Time Waits for No One

Personal Writings

             Marble Falls      Mi companera’s family has a reunion the day before Easter every year somewhere around Little Rock, Arkansas where her two brothers still live.  If she’s lucky, her sister is in Missouri and comes down.  Nieces and nephews are well represented.  Children are everywhere.  Family friends are part of the crowd.  There’s too much food and too little time, but everyone puts on their best manners and catches up.  This year is different, with a sudden change of the date to accommodate the total eclipse and using it as an attraction to pull more of her family into the fold by using the sun as an added attraction for the gathering.

Work calendars are unforgiving and aren’t as flexible, finding us in Arkansas, reunion or not, and me absent this year.  The added twist was a memorial for an old friend and comrade scheduled for Washington, DC.  Making it meant catching a 6AM flight from Little Rock and a 6PM rerun for a crazy day in the capitol.  I’ve missed a lot of weddings, funerals, and reunions jailed in the prison of calendar work time, so crazy as the schedule and travel might be, they are worth the extra effort, as time ticks away on all of our clocks.

Memorials are like reunions of shared communities, glued together by the dead.  A couple of years ago, I was lucky to be able to go to Missoula, Montana, for the memorial of another old friend and comrade, Jim Fleishman.  It was outside and the most moving part was his ex-wife and two daughters singing “Bring me a little water, Sylvie.”  That’ll stay with me.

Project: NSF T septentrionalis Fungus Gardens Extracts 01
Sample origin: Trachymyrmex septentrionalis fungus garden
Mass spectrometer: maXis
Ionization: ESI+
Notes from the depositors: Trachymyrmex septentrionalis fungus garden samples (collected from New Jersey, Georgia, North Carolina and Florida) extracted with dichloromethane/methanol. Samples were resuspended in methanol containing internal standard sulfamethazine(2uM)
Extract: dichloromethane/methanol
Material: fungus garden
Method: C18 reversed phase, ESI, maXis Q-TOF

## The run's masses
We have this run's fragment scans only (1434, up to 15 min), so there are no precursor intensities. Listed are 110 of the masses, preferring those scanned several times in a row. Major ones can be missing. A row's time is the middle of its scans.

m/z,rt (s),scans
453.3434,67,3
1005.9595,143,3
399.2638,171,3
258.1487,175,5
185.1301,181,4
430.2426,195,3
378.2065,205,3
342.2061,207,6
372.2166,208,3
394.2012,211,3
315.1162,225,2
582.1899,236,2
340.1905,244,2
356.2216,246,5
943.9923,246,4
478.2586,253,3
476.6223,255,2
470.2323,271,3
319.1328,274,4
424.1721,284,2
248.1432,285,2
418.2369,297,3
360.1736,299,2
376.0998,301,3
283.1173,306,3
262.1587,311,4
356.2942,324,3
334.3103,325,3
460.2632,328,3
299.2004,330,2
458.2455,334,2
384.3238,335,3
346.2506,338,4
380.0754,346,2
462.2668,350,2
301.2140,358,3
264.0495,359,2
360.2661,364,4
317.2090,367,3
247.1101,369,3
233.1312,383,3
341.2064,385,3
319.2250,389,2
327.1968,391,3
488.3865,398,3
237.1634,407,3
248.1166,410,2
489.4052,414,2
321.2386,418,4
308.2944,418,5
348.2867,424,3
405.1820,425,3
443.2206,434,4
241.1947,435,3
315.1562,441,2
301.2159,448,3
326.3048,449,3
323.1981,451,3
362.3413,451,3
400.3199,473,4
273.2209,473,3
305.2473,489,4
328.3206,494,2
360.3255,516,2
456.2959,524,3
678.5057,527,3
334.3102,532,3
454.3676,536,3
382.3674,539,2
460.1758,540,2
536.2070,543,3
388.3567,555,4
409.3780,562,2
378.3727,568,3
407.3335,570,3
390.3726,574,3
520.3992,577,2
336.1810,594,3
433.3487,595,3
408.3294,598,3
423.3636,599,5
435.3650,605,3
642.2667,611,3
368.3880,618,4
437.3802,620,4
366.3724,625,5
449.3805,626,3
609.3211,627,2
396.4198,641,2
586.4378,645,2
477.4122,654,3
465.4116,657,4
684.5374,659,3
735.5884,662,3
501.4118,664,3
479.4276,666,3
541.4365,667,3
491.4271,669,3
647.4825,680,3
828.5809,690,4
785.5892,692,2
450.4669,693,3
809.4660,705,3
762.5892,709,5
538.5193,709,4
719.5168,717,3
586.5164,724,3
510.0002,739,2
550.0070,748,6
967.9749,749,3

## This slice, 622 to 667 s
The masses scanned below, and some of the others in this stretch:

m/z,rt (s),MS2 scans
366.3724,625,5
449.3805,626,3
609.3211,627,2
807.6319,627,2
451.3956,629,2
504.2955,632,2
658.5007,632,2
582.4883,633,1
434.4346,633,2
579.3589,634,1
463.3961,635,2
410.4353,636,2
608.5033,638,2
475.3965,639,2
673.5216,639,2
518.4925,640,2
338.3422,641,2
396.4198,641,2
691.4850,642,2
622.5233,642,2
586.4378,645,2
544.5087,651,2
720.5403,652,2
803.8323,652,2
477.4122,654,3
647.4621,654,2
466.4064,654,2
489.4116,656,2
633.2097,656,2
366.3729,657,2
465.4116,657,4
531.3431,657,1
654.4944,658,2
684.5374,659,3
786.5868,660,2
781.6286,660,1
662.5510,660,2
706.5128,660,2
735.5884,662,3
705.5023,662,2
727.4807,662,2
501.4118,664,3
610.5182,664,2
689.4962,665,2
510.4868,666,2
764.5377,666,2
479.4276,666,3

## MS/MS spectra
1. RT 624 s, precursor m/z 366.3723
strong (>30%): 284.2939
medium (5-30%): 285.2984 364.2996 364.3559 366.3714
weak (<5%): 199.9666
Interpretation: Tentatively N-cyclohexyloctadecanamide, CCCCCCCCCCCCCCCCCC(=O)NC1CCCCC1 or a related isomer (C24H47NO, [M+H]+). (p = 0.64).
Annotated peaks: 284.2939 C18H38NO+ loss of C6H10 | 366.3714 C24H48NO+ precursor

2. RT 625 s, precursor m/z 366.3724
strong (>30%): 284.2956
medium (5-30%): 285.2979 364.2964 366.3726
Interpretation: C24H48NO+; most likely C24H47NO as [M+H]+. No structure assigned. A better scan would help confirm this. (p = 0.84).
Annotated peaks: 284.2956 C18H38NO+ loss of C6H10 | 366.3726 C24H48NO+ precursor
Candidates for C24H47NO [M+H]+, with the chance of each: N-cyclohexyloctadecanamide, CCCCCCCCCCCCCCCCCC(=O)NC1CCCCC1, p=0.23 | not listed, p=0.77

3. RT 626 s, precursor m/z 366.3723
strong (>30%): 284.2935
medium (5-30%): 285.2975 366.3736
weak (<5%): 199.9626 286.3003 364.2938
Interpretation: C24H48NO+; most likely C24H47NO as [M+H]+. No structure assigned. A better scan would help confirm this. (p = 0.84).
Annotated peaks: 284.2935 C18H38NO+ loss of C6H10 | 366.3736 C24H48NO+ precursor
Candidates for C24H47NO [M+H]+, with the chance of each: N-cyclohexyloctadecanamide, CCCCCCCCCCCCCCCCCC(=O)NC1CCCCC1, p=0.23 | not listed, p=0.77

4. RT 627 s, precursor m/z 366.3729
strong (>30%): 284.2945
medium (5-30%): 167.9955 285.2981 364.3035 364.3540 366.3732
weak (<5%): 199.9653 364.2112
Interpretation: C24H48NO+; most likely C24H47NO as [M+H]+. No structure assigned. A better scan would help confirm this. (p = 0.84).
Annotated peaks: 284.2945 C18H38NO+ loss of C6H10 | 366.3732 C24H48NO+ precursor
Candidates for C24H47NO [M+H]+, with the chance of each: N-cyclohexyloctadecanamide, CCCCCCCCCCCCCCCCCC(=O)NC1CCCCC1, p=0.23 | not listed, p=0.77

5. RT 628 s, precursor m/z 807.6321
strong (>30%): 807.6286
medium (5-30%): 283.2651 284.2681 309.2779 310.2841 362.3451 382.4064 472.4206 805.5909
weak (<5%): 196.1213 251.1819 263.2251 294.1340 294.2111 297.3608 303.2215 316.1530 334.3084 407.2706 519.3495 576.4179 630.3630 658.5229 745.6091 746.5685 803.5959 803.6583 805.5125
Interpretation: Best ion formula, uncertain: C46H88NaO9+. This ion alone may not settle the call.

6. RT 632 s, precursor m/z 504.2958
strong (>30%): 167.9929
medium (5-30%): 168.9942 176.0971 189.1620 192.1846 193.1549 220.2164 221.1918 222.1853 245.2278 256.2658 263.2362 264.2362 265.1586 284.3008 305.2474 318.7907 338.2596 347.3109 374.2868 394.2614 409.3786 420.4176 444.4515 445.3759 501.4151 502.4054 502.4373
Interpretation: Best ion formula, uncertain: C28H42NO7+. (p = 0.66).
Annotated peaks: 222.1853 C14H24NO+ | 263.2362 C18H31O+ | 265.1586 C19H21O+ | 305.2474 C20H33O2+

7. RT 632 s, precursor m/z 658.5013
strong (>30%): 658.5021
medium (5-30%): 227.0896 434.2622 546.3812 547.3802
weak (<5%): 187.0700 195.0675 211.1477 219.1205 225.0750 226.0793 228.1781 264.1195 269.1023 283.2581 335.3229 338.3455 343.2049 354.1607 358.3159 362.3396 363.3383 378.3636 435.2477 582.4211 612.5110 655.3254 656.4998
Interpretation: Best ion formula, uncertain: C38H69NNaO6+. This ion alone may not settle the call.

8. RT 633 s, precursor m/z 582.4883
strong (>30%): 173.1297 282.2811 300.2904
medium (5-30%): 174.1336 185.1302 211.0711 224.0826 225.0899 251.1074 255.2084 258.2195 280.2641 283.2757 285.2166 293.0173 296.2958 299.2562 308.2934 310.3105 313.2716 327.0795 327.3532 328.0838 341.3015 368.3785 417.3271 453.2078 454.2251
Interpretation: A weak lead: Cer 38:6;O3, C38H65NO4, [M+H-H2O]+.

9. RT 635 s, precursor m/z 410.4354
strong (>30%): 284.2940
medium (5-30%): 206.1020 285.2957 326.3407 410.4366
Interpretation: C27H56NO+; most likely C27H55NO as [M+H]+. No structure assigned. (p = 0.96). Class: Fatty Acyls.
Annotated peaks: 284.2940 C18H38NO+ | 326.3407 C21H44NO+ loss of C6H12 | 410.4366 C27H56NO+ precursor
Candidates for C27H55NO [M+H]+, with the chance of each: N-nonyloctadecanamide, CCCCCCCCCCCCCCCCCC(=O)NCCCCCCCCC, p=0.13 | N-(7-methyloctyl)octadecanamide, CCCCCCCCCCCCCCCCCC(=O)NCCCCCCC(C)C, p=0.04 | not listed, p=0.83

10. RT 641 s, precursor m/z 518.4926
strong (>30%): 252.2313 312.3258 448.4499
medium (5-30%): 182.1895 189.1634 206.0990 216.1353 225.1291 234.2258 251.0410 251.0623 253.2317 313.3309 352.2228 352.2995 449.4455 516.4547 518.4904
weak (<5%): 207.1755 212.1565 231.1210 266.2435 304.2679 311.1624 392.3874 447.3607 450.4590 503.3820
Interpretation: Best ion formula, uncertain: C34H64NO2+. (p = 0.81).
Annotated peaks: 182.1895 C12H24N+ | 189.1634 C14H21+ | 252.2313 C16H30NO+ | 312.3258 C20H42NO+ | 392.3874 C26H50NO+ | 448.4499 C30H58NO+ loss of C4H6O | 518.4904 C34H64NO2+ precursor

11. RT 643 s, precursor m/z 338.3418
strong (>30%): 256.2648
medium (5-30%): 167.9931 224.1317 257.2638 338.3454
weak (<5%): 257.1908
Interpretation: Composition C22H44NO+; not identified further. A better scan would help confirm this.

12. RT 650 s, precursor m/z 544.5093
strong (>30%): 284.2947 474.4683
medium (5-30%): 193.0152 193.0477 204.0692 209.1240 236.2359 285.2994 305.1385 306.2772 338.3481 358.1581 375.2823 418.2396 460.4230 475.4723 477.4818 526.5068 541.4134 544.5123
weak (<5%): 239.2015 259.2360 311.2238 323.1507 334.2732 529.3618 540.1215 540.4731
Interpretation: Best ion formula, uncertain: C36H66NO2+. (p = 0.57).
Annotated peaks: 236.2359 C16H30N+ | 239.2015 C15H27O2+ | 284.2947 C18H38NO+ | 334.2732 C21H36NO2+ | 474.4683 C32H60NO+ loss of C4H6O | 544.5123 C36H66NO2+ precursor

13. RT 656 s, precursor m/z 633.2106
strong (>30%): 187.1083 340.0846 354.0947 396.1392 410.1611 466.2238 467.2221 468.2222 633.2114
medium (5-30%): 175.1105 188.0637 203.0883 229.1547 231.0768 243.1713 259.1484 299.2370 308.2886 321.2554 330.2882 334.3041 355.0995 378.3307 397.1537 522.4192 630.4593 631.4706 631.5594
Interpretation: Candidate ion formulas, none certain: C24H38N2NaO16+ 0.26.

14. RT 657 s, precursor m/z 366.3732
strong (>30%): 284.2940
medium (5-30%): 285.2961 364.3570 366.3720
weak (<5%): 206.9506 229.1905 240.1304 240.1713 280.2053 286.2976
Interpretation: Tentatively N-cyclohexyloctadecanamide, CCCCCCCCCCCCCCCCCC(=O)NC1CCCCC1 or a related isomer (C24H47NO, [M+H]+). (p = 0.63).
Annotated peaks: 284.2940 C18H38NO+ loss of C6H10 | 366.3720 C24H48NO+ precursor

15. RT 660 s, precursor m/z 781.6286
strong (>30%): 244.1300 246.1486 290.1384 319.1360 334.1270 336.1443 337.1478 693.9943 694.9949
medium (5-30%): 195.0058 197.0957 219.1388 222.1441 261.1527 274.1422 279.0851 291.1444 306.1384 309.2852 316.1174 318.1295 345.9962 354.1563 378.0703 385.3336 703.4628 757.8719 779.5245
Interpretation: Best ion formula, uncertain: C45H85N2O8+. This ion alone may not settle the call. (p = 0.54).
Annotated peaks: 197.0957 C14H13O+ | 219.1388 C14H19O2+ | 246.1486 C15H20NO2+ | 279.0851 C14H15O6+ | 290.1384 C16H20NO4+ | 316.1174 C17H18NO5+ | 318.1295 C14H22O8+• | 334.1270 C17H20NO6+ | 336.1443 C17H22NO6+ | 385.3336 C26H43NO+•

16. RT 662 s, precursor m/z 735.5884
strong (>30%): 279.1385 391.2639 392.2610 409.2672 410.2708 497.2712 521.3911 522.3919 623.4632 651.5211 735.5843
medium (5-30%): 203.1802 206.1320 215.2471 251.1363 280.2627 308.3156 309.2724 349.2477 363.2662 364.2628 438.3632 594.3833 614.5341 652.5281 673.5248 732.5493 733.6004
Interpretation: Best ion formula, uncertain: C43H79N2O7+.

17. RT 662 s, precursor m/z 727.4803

This time we were inside at the AFL-CIO building across from the White House for Zach Polett.  I hadn’t been in the building for perhaps 15 years.  I saw old comrades I hadn’t seen in decades.  It’s good to see people, even as advancing age leaves its marks.  Memorials are intersections over shared connection with the dead with people coming from different directions touched by different experiences.  New things are discovered.  Different than work reunions, where some are on the list and some left off, a memorial summons people who share love and respect for the dead, submerge their history, and behave with forbearance.  All are welcome and invited.

People who organize memorials are saints.  It’s not easy.  For speakers, the balance wheel is hard as well, as they speak for the dead to an audience of the living.  Are they serving the community or the departed?  People want to celebrate being alive, even as they are brought together by the deceased.  A caveat I always keep in mind is something I read somewhere about funeral speeches too often being more about the speaker than the person mourned.  Hats off to the organizers and any who can walk this tightrope well.

When we had to run out immediately to catch a plane, I didn’t hesitate.  Talking to Zach’s caregiver earlier at the airport and apologizing in advance for having to leave at the closing, she said, “Zach would want you to get back to work.”  One of his sons had ended the program with a last-minute remark that essentially said, “Don’t mourn, organize!”

And, so we will. Time waits for no one.